Personally, I don’t like City of God all that much for all of the reasons above, but also because I’m not a fan of Meirelles’ direction and style. I honestly think the movie was taken for something much more important than it actually is, and I feel the same way about the rest of Meirelles’ filmography.
PS.: Just out of curiosity, are you brazillian, Sandwiches?
Augusto, perhaps the director meant for City of God to seem the way it did
Of course he did. Never meant to say he didn’t mean to. The fact it was his intention is one of the reasons I don’t like it.
is there something empirically wrong in your opinion with films being stylized and romanticized or is it simply not your cup of tea.
My problem with City of God is not that it’s stylized or romanticized, I’m sorry that it might have seemed that way from my reply. It’s more complicated than that. I think I just replied to your question in the other thread you created moments ago. I’ll copy and paste here to make things easier:
I love stylized/romanticized movies. In fact, it’s my favorite type of movie. I don’t look for realism in movies, never did. I’m not a fan of the handheld, seemingly improvised, based on a true story, “realistic” movies that are all the craze recently. I am a fan of honesty and verissimilitude, though (but concerning verissimilitude, although it is important, sometimes I’m more lenient towards the lack of it depending on the movie I’m watching). That said, I won’t like a movie simply because it’s stylized. I have to like the style to like the movie. It’s a very personal thing, man. A matter of personal taste.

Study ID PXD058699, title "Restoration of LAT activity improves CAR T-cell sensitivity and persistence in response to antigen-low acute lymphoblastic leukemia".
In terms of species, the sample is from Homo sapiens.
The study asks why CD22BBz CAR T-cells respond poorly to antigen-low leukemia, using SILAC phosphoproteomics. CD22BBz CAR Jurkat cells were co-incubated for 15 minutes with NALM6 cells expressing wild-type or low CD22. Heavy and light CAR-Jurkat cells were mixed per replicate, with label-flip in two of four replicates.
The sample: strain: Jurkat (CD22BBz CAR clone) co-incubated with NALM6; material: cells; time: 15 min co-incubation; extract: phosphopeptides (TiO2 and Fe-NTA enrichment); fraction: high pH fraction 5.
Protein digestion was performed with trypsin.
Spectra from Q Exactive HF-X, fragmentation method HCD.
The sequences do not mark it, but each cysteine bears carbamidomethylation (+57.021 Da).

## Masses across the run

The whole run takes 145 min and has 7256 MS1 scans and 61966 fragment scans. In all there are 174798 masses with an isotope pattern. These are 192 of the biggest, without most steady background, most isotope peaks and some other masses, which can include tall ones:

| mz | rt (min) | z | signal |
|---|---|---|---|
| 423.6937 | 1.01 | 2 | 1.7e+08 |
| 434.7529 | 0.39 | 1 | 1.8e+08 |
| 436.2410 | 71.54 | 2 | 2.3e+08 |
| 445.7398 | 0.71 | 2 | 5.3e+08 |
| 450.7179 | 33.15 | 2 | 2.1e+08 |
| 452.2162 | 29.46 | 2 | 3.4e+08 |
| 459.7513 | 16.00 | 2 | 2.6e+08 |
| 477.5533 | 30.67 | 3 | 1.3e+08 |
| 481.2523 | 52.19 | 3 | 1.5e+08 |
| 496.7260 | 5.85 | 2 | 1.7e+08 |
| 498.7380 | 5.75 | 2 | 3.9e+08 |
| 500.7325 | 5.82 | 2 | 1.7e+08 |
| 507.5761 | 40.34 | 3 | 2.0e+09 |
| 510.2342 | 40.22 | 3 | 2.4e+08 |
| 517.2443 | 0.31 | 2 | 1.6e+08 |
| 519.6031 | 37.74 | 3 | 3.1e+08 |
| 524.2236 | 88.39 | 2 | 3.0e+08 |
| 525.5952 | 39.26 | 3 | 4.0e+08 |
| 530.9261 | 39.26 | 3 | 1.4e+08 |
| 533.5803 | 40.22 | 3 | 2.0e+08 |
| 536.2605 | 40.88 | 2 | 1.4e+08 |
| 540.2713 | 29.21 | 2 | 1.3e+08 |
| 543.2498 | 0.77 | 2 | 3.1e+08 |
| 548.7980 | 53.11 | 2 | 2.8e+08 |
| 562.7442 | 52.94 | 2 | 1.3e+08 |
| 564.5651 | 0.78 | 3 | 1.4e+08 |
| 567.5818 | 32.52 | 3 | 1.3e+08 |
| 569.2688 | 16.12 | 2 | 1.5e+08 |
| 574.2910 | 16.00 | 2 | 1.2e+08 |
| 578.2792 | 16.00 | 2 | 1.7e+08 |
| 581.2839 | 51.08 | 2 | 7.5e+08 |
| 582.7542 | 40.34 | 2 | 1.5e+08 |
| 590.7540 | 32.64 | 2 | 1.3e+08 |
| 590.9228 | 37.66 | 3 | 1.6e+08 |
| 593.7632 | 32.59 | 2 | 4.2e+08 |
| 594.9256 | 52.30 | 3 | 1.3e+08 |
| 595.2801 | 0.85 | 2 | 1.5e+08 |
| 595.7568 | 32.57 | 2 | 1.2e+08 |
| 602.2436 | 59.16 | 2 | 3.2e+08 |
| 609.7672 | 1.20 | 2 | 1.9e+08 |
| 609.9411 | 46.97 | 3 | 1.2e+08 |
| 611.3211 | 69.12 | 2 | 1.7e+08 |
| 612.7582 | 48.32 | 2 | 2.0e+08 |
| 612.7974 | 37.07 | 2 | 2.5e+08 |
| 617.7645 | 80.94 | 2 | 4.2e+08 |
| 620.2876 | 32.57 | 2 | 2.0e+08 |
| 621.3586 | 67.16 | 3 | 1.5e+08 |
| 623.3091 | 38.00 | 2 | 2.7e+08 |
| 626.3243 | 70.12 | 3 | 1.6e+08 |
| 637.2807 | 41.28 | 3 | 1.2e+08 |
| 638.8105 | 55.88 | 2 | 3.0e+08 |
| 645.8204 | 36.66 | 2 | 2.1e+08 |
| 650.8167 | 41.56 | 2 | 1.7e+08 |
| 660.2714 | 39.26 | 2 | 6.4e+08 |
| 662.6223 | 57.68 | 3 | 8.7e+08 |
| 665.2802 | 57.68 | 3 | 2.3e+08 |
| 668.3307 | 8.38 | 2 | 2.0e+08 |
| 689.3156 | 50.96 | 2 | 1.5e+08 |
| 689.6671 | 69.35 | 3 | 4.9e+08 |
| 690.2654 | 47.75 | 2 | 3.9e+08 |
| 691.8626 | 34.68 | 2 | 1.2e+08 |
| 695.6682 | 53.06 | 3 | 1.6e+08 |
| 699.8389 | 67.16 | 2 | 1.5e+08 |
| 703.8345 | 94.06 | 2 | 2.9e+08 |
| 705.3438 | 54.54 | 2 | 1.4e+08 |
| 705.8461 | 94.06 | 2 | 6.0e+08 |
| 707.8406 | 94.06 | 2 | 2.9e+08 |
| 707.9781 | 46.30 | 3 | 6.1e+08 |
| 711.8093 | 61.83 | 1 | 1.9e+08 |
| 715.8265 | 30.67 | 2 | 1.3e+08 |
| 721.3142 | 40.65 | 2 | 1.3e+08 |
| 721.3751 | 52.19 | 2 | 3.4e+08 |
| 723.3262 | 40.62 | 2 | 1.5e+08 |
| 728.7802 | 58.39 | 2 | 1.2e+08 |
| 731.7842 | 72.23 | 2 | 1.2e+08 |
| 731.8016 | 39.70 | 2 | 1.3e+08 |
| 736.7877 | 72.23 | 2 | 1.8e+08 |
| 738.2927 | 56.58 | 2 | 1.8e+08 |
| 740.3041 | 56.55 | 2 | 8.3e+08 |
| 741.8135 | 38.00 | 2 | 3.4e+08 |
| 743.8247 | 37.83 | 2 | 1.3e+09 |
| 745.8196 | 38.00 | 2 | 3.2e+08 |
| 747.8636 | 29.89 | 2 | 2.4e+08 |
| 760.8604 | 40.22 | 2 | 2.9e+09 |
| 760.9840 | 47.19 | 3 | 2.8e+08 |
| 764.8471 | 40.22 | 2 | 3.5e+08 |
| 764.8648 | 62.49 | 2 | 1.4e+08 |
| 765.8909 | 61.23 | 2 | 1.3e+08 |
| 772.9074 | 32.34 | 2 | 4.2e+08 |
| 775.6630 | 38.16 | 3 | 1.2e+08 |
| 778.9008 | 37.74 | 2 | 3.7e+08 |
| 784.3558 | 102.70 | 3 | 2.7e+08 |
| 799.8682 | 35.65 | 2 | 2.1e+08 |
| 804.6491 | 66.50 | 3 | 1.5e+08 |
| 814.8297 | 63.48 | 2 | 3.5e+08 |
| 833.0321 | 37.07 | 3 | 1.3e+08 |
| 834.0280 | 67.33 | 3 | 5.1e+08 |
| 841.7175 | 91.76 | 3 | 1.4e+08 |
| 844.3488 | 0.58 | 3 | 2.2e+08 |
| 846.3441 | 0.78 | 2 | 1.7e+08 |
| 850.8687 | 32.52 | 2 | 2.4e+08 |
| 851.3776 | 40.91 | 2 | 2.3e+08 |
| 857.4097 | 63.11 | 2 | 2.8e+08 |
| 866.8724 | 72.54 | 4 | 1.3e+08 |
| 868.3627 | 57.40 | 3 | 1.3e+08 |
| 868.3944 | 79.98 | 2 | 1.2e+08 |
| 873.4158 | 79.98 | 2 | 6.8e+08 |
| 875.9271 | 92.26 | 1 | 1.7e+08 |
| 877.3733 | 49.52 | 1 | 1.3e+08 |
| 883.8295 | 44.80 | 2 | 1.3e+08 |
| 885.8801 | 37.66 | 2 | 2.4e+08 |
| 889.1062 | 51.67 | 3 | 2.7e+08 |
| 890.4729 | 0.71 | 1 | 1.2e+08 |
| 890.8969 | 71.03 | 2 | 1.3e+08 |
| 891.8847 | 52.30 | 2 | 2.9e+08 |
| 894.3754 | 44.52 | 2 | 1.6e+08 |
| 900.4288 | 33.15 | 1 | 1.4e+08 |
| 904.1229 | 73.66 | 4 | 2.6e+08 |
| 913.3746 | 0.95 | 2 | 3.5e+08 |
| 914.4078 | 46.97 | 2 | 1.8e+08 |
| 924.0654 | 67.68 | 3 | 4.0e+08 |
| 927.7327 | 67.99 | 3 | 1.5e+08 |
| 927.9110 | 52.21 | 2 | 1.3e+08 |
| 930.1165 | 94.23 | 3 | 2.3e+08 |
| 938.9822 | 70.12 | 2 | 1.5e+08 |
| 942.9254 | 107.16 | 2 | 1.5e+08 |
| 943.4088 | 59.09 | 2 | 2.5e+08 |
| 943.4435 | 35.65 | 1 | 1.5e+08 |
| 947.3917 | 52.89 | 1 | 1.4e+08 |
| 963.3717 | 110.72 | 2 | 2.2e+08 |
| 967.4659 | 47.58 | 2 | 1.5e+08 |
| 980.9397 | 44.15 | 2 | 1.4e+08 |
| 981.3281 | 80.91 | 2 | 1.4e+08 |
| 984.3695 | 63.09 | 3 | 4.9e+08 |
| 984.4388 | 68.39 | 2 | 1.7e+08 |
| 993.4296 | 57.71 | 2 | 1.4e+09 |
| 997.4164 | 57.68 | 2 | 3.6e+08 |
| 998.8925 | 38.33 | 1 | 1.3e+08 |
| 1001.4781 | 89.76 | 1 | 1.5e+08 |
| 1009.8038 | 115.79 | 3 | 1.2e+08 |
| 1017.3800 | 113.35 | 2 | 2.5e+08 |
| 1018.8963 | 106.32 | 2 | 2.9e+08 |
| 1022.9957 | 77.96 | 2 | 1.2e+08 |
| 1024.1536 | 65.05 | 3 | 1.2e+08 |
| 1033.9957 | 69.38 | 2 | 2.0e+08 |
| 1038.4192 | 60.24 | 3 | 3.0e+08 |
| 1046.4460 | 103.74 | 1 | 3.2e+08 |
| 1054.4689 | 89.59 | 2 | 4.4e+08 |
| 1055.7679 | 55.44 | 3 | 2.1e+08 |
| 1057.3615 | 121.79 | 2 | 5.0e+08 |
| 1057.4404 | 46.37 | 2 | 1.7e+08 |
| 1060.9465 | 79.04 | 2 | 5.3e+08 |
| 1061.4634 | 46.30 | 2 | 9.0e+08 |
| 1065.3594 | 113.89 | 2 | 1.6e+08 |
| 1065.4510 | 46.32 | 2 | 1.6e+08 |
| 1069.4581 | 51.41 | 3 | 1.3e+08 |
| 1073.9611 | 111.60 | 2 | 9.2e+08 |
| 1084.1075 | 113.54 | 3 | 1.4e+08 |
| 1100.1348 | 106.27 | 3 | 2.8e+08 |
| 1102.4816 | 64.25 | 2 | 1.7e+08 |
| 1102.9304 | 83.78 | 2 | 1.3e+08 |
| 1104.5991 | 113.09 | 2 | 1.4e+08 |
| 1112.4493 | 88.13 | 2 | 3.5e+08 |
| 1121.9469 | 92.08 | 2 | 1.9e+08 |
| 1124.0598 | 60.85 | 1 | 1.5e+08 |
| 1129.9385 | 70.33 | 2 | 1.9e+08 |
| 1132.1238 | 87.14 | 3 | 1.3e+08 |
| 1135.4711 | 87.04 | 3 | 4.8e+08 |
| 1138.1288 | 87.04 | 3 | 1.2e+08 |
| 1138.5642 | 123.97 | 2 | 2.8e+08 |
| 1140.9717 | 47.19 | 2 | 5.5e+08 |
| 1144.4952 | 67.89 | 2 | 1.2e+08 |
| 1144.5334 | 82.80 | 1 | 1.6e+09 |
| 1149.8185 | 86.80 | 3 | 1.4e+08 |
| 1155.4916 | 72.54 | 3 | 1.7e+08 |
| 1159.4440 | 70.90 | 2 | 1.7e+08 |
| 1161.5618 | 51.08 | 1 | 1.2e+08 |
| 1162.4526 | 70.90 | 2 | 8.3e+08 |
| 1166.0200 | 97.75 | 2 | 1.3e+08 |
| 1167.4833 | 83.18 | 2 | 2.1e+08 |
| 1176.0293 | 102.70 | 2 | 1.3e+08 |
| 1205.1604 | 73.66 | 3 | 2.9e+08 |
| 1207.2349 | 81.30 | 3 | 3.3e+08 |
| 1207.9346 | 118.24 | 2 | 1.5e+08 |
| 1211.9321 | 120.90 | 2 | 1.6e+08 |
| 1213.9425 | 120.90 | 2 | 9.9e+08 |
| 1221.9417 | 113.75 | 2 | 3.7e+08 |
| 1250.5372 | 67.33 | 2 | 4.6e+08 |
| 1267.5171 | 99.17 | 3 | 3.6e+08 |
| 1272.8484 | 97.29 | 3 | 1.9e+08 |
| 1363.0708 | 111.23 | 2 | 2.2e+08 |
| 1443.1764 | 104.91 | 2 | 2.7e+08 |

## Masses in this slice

My problem with City of God, specifically, is not that it’s stylized and romanticized, but that there’s a lot about that particular style that I don’t like and that to me it seems the movie is usually taken as incredibly realistic when it’s not. People tend to overlook the over the top romanticized story and there’s also an aura of “self importance” to that movie that I don’t like, like it’s superior to other movies that are honestly just romanticized/stylized and make no qualms about it simply because it deals with social maladies and real people. That’s all.
I watched this movie again recently and found it entertaining but lacking any real depth.
Like many films made around that time (early noughties), it’s a slave to the emerging camera technology, relying heavily on sweeping camera movements and fast editing. Saying that, it does look good and given the non-linear structure it is a compelling story. But it is a story and can’t be seen as anything other than that. Its not realistic and doesn’t come over as a social realist film. It is pure entertainment. My main criticism would be that I didn’t feel any empathy with any of the characters, even though we are clearly meant to root for Rocket, his character is just too underdeveloped and relies on a certain amount of naivity that suggests he is not a part the chaotic violence going on around him, but just left me rather uninterested in him.
Loved the ending though. The idea of society ultimately ending up in the hands of psychopathic children is an idea that has been a used in stories as diverse as Lord of the Flies to the Star Trek episode Miri.
Good wholesome entertainment. Nothing more, nothing less.
I liked it a lot more the first time than the second time. I agree the ending is awesome. After a film of people dying trying to escape, he escapes by taking a photo of the man who was about to murder him being murdered.
Subtlety is not needed when you want to show the harsh realities of life in the slums of Brazil. Would you have preferred a quiet soundtrack, elegant cinematography and long drawn-out dialogues to portray an extremely violent environment? Nonsense.
Watch In Vanda’s Room
I think both approaches work, and it all depends how you want the audience to attach to the characters. City Of God was good but didn’t need the melodramatics of a gangster movie, and the rubbing of themes that were already obvious in our faces.
“the movie is usually taken as incredibly realistic when it’s not.”